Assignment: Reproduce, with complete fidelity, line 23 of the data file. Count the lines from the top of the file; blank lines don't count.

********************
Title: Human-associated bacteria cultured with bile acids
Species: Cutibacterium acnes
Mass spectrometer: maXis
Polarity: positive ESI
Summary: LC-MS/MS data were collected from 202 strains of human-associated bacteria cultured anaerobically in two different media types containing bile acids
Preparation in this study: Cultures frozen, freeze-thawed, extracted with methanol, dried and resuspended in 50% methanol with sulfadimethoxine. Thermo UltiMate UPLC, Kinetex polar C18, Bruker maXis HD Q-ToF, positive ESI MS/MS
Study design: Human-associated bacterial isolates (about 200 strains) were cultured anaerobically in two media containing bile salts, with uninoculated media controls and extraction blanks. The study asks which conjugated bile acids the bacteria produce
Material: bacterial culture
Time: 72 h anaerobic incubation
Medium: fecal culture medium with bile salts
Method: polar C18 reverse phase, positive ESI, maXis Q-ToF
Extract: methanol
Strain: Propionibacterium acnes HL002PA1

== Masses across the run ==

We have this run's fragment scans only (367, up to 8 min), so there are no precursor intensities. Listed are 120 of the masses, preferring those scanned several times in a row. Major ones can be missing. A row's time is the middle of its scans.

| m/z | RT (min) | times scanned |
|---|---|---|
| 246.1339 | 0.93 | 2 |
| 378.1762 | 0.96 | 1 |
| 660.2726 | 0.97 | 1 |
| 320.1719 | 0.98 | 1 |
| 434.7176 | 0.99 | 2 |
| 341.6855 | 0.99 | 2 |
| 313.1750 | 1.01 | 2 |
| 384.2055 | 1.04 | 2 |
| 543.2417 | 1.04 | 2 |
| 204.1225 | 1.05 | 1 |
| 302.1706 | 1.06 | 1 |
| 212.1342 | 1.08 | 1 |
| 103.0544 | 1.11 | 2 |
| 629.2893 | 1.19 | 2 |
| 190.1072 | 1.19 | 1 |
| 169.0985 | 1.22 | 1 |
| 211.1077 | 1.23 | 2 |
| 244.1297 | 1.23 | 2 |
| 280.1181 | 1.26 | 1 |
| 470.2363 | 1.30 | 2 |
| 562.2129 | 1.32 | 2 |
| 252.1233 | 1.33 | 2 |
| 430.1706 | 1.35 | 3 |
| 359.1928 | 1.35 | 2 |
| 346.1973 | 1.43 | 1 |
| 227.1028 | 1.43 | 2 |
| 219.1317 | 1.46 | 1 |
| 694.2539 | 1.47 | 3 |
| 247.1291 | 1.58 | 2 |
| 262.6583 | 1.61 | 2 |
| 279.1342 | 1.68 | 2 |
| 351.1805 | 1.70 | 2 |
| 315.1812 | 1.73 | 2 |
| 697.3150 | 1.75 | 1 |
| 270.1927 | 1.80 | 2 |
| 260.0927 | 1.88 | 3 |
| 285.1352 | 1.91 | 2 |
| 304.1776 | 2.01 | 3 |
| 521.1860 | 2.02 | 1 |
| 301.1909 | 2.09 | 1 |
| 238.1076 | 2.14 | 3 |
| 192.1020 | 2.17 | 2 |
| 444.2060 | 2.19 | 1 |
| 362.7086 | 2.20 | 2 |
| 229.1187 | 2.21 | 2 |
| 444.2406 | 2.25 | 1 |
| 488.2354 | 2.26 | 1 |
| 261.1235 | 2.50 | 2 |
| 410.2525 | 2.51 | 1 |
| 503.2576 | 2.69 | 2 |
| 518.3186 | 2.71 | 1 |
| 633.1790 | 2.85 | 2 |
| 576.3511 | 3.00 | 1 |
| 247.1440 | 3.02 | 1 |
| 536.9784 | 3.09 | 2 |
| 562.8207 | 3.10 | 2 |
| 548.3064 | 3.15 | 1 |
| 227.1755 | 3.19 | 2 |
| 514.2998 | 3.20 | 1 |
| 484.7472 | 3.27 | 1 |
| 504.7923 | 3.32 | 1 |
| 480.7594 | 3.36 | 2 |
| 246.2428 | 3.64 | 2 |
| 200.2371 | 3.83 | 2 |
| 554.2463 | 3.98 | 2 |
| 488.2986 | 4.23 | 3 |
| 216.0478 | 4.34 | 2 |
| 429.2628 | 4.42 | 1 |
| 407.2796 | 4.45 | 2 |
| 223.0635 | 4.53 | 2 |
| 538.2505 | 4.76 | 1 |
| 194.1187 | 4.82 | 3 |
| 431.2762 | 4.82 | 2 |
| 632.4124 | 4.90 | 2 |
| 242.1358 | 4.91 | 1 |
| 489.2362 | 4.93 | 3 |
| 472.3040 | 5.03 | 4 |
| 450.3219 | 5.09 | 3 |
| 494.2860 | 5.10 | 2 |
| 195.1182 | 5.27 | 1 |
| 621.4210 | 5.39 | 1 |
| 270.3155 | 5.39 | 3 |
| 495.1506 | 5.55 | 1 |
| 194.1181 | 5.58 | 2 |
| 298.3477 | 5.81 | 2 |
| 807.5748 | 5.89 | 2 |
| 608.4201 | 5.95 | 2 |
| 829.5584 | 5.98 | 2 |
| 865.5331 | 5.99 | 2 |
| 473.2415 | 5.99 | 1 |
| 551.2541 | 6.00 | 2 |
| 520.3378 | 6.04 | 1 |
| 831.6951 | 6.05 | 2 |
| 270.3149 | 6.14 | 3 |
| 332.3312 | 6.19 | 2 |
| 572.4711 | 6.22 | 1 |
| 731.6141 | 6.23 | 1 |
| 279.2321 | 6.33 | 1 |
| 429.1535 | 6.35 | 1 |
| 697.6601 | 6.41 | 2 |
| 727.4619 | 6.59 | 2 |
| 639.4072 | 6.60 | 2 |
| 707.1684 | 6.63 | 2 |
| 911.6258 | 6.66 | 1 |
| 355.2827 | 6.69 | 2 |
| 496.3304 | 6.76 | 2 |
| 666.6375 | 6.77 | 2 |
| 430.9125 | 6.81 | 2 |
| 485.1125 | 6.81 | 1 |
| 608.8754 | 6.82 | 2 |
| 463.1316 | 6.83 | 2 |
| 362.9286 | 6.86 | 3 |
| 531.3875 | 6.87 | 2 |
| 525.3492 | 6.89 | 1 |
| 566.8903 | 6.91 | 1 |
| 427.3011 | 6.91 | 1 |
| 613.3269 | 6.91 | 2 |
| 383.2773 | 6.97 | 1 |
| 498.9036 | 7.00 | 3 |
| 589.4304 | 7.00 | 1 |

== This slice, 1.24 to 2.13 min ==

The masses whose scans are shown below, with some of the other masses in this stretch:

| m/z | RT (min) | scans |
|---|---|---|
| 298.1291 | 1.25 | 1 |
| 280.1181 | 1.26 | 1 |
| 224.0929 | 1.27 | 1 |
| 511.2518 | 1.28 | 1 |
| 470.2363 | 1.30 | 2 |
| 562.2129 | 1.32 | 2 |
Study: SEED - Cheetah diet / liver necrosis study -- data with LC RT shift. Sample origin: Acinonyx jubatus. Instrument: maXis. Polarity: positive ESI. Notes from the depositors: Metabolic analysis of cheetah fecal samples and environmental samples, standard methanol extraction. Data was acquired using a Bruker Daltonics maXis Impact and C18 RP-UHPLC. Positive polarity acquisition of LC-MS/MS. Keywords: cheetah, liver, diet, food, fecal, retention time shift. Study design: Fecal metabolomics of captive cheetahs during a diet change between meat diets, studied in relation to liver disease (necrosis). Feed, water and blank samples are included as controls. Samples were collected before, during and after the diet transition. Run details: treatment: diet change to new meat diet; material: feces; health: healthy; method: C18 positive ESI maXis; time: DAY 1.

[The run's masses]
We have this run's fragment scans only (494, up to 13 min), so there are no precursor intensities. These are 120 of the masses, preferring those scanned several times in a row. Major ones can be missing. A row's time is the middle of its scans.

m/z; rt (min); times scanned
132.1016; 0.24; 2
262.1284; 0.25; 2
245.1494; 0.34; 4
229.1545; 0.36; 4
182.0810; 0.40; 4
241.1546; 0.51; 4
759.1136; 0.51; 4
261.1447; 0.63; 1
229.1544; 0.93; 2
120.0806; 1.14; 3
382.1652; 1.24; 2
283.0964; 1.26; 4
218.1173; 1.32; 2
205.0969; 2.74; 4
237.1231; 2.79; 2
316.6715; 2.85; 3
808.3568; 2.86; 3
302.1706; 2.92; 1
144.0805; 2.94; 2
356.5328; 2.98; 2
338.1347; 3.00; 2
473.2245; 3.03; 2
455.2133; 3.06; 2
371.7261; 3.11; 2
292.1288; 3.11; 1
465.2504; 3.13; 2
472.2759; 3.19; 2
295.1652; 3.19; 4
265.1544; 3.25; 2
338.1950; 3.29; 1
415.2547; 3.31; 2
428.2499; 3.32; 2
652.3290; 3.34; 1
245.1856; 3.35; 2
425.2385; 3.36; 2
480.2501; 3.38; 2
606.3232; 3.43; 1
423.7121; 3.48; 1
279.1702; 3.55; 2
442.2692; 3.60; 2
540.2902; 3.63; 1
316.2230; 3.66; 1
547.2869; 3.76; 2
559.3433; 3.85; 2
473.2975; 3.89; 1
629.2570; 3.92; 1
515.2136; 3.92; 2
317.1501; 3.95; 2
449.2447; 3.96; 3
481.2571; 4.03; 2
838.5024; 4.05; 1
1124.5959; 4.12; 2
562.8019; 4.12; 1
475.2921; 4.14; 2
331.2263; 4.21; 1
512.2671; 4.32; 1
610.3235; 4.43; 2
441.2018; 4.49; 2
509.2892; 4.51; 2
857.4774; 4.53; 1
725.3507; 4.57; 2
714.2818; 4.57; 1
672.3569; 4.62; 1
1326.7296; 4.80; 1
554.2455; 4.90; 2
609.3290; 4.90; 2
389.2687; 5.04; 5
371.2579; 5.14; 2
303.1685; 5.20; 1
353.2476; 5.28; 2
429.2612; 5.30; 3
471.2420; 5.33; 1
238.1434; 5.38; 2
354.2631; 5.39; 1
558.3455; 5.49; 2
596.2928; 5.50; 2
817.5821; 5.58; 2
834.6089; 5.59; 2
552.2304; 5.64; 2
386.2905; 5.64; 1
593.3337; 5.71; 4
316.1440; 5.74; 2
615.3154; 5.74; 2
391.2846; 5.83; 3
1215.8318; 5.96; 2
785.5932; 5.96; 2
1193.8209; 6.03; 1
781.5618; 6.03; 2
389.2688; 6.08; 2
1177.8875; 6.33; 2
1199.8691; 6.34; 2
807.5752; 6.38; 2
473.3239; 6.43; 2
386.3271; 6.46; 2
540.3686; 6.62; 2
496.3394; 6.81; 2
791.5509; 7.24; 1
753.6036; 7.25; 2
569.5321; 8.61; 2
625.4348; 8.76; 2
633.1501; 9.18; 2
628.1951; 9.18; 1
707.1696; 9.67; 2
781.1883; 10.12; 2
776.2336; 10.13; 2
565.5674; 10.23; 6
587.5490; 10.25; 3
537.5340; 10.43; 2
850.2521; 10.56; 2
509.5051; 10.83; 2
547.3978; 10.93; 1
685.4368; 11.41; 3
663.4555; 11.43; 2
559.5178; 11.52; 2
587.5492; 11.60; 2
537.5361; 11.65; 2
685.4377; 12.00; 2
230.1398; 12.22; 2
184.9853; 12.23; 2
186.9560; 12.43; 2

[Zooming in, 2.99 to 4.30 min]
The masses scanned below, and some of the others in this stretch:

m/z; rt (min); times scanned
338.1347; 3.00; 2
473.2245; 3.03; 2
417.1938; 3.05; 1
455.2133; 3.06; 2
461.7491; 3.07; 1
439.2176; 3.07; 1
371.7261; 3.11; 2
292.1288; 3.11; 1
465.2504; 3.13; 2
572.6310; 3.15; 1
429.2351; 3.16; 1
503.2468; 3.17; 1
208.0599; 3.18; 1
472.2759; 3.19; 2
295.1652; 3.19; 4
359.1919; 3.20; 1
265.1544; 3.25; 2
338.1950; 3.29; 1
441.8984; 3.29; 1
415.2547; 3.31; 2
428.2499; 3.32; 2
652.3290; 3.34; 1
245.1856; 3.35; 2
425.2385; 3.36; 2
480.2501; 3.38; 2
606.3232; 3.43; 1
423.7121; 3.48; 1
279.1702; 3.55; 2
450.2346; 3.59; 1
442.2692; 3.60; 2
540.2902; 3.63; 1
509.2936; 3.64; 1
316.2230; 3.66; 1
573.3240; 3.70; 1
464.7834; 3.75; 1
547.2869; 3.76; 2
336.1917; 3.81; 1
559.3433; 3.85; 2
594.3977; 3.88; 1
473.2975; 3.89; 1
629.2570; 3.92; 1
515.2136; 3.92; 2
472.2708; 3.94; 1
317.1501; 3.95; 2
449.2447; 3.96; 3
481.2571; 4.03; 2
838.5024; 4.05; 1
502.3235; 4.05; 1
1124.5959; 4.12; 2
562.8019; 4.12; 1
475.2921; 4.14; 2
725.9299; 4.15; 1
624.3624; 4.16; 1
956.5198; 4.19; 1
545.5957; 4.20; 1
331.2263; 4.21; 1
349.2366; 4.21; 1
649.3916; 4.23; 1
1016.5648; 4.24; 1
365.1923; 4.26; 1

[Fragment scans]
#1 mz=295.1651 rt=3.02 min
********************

| 341.6855 | 0.99 | 2 |